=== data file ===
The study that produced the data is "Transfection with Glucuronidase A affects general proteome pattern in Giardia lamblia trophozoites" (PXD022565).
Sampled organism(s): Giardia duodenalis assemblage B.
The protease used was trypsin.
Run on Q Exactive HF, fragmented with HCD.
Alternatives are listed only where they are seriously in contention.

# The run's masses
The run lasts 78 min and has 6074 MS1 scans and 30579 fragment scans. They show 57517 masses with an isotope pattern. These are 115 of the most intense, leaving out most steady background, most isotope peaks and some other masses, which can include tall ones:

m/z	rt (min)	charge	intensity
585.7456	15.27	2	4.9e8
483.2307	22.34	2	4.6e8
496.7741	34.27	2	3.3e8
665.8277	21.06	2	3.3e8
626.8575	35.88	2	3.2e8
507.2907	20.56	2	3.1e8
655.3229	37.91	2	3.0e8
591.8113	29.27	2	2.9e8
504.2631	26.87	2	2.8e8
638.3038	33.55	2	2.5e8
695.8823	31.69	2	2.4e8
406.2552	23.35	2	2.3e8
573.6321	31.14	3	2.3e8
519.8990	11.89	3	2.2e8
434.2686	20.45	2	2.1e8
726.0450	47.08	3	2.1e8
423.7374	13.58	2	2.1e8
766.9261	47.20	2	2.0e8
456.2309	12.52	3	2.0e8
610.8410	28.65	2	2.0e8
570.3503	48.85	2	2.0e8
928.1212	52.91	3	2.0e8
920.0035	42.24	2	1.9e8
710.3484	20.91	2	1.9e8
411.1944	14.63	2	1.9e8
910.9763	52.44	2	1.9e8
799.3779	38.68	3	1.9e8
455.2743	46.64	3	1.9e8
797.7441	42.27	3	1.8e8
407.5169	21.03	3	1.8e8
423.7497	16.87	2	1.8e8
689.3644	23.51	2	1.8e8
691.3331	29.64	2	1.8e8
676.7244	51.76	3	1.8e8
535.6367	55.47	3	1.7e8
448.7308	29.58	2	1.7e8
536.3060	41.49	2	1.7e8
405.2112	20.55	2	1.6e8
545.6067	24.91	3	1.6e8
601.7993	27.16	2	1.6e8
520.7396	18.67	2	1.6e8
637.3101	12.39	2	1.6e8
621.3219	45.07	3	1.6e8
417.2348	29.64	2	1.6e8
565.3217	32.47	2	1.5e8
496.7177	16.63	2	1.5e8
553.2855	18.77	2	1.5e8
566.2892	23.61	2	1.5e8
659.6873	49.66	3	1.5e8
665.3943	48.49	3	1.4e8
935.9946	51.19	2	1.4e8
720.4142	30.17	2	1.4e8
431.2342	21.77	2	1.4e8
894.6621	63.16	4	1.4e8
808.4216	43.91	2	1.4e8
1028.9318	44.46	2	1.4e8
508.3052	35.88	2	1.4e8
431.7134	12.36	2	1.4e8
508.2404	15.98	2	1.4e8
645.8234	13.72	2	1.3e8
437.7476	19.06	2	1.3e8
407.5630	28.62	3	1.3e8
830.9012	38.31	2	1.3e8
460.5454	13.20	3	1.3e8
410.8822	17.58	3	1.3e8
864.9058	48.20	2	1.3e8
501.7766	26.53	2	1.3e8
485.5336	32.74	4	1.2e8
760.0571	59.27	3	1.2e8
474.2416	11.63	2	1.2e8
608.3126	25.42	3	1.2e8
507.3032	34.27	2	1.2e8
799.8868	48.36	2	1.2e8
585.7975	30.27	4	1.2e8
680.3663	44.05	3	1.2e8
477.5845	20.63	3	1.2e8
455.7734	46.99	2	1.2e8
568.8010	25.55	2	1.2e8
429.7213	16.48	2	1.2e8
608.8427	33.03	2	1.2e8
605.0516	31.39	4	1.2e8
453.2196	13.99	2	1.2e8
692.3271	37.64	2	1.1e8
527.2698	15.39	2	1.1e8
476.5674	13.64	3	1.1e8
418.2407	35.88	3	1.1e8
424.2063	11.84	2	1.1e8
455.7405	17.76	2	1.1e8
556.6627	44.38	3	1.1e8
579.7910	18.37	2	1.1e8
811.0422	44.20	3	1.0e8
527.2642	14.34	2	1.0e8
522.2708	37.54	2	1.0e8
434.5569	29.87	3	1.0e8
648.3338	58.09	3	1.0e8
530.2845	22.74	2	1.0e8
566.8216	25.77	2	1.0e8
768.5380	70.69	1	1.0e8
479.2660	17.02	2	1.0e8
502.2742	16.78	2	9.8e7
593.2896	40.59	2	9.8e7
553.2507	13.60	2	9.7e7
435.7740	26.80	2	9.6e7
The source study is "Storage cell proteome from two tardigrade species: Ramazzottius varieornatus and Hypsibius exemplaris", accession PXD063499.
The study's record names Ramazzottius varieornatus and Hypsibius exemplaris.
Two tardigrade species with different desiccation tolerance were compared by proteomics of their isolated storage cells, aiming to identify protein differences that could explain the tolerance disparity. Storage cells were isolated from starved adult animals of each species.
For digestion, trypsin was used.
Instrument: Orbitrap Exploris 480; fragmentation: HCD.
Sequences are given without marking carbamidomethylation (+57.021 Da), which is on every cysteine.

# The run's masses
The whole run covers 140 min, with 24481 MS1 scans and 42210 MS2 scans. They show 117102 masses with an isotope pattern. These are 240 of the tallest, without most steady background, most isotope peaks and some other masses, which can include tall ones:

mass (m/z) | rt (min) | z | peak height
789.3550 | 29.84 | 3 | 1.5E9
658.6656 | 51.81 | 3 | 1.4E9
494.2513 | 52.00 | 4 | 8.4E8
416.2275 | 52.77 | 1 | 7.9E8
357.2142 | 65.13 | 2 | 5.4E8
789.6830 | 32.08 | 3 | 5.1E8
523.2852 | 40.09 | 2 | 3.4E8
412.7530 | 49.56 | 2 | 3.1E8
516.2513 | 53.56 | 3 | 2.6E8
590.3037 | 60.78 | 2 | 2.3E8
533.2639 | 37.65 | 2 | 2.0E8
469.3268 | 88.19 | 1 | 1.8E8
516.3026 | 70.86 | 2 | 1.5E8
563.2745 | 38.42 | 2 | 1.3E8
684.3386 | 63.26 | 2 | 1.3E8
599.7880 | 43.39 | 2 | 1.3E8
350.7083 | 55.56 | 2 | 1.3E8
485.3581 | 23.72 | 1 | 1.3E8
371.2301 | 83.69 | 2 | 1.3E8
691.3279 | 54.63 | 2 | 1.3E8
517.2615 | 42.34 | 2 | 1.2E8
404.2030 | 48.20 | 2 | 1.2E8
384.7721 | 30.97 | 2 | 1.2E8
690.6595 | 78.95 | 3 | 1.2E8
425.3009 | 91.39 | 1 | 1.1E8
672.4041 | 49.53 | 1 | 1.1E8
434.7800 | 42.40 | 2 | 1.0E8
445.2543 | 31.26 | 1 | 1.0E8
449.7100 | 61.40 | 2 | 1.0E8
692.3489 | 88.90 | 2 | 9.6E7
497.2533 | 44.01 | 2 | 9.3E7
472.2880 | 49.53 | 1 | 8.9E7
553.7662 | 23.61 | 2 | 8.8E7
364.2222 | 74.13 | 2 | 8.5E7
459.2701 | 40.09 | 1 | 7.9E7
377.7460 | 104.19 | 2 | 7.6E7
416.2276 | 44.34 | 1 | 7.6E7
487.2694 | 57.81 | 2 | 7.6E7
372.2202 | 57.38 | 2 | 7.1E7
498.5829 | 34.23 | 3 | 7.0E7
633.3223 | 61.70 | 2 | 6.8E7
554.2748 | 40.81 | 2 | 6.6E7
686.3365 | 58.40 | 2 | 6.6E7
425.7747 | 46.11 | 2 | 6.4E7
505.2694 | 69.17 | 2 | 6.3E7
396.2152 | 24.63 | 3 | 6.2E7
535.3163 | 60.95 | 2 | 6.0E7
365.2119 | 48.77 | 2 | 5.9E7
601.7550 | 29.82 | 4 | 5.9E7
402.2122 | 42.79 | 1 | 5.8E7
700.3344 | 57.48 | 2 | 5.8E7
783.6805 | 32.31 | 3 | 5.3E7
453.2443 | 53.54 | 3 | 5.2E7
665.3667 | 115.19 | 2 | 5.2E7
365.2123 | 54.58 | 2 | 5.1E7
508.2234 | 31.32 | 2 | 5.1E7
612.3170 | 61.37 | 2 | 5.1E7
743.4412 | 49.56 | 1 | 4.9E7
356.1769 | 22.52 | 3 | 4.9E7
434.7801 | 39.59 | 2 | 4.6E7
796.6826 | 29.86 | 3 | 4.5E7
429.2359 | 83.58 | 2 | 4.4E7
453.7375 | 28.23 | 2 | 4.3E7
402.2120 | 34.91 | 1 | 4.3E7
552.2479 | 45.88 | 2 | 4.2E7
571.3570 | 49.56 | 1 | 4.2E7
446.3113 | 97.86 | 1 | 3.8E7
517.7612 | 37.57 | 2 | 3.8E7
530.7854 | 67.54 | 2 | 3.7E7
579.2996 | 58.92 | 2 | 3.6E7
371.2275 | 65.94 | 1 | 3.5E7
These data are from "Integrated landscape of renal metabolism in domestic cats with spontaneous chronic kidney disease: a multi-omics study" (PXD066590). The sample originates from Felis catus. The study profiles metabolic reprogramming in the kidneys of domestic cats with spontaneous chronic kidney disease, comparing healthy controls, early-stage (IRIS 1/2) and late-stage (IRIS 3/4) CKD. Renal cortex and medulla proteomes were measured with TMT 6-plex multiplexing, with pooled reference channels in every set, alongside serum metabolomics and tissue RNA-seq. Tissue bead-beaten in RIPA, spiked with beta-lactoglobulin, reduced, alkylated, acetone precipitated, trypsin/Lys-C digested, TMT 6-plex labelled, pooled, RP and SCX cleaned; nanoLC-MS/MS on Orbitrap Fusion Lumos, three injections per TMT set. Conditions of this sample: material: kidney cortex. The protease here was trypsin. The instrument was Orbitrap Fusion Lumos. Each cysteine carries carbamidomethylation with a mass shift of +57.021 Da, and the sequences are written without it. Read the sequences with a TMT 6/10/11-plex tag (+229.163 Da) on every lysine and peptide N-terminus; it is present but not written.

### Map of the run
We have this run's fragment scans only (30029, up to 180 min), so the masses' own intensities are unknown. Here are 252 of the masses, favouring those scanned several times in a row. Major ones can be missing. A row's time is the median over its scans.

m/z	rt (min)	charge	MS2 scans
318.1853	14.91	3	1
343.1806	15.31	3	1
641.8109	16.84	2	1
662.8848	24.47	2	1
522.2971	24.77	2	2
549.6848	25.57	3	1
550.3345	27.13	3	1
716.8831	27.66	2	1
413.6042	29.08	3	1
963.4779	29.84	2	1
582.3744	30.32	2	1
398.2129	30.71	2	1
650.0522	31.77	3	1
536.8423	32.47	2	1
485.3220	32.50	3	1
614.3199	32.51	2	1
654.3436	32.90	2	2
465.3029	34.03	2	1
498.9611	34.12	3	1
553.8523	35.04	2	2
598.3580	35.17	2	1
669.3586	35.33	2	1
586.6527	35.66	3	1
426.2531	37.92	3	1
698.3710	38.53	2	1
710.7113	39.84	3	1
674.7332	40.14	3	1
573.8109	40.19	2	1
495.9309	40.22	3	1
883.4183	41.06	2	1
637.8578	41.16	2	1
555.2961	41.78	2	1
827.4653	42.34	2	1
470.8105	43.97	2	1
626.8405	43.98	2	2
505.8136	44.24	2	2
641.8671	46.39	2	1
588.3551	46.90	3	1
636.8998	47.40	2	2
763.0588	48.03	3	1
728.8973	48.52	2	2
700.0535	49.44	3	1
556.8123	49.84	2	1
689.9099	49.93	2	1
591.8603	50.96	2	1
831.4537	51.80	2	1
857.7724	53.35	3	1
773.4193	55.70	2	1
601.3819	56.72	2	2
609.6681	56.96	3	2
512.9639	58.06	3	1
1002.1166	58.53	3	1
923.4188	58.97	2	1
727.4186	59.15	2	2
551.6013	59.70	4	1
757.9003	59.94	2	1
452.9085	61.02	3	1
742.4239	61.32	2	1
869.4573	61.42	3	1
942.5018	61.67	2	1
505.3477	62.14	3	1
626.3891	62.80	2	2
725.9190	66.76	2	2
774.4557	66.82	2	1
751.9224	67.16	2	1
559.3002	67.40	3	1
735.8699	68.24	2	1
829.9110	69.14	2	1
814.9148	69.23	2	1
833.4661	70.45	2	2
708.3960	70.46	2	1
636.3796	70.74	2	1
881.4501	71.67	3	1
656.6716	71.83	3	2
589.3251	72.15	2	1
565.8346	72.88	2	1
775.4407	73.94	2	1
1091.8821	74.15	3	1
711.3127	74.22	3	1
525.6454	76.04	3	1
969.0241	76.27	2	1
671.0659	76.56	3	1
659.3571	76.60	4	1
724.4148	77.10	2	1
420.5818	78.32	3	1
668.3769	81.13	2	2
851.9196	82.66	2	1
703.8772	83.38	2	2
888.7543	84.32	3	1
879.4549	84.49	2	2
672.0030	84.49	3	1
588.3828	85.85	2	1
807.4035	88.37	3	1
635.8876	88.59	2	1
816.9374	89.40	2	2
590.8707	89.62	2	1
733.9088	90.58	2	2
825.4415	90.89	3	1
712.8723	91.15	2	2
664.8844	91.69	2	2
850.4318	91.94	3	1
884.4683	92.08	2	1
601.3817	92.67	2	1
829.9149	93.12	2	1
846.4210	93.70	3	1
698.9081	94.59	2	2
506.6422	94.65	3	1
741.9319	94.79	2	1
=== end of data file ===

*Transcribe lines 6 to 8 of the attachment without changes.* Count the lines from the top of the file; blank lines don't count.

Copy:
# The run's masses
The run lasts 78 min and has 6074 MS1 scans and 30579 fragment scans. They show 57517 masses with an isotope pattern. These are 115 of the most intense, leaving out most steady background, most isotope peaks and some other masses, which can include tall ones:

m/z	rt (min)	charge	intensity